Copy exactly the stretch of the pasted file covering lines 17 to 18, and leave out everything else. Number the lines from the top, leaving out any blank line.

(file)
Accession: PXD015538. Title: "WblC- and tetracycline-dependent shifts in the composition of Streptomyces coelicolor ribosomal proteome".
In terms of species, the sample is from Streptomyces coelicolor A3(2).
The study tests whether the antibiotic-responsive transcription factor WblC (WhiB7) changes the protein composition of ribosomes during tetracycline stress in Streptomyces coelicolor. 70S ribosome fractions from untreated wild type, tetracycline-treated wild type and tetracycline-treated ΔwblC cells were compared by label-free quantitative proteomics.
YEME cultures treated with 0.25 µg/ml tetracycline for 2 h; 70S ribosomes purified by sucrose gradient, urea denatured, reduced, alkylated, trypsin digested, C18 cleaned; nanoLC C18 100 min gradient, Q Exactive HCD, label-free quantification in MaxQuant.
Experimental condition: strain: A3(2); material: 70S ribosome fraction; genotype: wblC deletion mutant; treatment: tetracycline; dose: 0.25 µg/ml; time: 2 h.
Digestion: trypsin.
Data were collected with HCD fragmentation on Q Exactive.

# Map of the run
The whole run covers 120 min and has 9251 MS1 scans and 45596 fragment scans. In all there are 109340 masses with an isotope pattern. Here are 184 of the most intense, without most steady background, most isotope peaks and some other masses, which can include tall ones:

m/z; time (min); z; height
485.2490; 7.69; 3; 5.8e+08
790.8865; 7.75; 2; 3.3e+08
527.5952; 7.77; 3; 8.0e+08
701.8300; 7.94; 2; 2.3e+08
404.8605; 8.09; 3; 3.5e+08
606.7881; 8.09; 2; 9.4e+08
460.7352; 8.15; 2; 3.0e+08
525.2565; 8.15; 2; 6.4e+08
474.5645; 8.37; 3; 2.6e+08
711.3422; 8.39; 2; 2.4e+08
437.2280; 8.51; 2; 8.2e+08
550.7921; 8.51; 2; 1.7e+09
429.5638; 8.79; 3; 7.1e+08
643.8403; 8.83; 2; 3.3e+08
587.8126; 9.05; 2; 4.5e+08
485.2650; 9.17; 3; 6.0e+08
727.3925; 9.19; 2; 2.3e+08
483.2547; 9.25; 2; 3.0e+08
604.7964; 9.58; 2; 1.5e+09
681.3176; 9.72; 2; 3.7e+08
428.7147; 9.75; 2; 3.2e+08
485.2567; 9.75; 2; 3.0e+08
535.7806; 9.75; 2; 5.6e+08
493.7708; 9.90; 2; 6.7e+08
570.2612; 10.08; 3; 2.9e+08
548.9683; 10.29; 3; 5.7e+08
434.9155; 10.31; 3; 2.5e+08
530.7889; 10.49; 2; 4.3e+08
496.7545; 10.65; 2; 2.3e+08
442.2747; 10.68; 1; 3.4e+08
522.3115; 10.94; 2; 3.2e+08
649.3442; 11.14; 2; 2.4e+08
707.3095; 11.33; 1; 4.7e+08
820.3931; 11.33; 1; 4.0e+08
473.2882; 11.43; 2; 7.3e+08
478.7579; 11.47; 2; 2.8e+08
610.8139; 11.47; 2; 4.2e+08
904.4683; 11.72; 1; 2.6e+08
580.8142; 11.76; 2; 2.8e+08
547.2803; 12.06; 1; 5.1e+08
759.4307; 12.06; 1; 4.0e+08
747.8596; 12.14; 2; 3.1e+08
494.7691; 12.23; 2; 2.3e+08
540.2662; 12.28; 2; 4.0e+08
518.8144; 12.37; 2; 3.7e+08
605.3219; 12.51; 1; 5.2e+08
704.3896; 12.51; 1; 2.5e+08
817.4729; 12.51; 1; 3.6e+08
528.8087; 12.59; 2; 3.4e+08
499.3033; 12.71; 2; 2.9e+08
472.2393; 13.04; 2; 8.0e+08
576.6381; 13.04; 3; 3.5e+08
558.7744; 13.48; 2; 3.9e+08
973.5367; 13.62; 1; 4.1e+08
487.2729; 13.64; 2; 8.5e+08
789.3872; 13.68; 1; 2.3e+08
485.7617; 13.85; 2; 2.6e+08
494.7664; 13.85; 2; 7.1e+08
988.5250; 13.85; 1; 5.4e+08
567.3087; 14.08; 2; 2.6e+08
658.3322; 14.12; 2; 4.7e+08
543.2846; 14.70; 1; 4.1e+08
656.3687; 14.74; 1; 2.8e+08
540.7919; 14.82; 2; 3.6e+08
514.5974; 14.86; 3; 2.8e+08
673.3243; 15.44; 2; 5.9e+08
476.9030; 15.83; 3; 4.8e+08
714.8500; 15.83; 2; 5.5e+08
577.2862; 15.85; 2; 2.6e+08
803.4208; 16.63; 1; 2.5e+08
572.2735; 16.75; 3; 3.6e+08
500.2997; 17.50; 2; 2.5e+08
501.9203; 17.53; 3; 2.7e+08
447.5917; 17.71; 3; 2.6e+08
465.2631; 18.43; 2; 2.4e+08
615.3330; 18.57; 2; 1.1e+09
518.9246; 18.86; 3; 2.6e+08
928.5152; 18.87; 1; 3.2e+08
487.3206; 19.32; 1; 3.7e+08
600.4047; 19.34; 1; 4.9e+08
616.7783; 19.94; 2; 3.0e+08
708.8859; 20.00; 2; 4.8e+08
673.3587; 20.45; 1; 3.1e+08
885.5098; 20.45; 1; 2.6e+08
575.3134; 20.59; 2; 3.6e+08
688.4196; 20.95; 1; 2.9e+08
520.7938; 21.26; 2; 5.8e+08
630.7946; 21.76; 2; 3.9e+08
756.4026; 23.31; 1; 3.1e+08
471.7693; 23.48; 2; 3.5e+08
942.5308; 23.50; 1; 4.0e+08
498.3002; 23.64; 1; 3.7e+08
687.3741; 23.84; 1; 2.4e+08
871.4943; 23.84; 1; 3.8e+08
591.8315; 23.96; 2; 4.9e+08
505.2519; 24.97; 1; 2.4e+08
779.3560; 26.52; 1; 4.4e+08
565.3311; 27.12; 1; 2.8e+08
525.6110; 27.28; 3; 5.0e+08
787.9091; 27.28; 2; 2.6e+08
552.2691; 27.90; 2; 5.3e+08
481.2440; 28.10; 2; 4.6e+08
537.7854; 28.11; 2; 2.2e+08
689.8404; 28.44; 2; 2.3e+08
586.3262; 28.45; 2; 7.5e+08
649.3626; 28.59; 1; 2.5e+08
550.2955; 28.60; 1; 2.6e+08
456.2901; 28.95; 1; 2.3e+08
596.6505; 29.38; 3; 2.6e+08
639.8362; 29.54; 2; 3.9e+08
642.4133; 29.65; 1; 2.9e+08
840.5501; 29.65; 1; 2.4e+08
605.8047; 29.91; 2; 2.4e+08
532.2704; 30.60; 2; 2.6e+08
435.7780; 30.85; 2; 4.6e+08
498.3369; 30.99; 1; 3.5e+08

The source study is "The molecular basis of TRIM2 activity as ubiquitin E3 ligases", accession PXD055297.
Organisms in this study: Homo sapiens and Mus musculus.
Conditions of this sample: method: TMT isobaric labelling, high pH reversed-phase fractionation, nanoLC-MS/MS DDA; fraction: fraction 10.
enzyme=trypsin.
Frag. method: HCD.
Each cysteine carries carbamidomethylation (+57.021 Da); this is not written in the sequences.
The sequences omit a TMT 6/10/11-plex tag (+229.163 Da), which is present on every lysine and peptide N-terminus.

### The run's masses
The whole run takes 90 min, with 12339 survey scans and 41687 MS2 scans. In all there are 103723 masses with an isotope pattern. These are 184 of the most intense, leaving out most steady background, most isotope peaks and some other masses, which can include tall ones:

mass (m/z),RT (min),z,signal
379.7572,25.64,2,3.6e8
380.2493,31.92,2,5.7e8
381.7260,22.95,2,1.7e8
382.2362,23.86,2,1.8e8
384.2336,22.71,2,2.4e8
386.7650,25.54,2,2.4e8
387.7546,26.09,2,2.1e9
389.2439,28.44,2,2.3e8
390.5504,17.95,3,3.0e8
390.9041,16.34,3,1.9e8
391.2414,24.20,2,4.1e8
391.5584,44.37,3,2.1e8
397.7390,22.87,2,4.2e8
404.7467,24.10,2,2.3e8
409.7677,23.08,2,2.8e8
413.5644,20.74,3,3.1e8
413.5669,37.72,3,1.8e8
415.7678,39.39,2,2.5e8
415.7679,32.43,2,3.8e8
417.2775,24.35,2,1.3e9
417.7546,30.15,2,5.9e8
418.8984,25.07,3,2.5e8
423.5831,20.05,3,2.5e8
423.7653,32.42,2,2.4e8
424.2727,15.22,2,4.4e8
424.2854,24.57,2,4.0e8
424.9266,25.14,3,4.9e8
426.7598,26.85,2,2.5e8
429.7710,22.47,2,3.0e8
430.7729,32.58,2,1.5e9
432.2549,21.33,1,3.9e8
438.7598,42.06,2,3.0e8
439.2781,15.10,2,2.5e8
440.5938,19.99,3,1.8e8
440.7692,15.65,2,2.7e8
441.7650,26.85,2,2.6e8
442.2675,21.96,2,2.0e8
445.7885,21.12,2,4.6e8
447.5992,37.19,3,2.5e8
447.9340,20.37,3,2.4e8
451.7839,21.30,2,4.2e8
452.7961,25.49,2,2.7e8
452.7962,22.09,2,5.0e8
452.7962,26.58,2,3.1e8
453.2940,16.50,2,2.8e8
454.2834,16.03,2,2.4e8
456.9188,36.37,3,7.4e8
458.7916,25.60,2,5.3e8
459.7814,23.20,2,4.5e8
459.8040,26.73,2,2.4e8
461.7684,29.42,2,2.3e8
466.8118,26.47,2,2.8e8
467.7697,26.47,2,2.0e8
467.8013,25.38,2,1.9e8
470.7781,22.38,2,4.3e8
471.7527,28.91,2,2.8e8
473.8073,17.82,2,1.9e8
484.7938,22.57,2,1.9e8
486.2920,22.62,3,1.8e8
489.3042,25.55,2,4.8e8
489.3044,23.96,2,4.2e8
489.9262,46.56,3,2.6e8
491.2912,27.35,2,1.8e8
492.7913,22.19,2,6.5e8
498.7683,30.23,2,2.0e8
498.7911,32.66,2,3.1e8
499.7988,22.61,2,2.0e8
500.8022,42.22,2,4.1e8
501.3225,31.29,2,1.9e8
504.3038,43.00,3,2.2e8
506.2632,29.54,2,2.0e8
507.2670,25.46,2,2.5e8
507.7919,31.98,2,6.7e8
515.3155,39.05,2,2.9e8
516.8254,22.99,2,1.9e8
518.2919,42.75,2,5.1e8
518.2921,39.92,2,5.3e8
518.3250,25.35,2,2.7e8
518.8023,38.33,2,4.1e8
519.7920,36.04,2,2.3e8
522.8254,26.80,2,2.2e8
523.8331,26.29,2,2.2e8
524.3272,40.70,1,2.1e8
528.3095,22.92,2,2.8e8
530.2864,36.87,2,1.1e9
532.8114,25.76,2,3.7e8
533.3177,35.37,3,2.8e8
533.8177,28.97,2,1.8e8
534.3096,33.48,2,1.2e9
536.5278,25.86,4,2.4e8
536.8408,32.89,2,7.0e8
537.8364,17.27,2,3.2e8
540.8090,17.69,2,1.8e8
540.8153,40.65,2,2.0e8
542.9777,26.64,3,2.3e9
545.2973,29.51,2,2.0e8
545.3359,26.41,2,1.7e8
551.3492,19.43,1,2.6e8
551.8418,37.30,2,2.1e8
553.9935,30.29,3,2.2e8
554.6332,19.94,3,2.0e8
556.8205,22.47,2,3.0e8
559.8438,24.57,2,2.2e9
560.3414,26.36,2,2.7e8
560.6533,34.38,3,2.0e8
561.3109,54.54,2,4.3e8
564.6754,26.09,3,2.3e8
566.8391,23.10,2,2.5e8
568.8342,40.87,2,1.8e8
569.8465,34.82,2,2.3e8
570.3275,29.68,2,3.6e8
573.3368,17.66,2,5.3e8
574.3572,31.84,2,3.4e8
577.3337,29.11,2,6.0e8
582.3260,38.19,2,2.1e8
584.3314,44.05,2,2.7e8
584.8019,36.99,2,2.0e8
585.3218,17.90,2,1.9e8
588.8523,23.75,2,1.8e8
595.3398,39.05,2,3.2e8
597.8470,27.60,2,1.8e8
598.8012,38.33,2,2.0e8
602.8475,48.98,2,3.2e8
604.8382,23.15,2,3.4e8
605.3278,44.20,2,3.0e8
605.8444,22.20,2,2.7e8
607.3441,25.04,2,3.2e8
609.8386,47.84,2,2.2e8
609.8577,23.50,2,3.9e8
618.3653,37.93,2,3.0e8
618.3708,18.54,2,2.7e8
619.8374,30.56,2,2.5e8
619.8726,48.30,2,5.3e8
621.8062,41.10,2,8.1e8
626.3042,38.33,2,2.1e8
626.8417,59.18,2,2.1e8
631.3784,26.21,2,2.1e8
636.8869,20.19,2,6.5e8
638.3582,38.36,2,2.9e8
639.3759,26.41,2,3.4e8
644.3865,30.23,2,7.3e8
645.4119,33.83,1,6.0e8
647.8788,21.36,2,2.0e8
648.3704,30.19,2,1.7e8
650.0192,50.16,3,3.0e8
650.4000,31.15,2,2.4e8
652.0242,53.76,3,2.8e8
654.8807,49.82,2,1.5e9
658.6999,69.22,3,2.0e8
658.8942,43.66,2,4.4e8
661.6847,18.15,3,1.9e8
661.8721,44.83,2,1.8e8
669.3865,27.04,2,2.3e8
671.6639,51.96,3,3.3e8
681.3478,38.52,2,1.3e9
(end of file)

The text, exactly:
460.7352; 8.15; 2; 3.0e+08
525.2565; 8.15; 2; 6.4e+08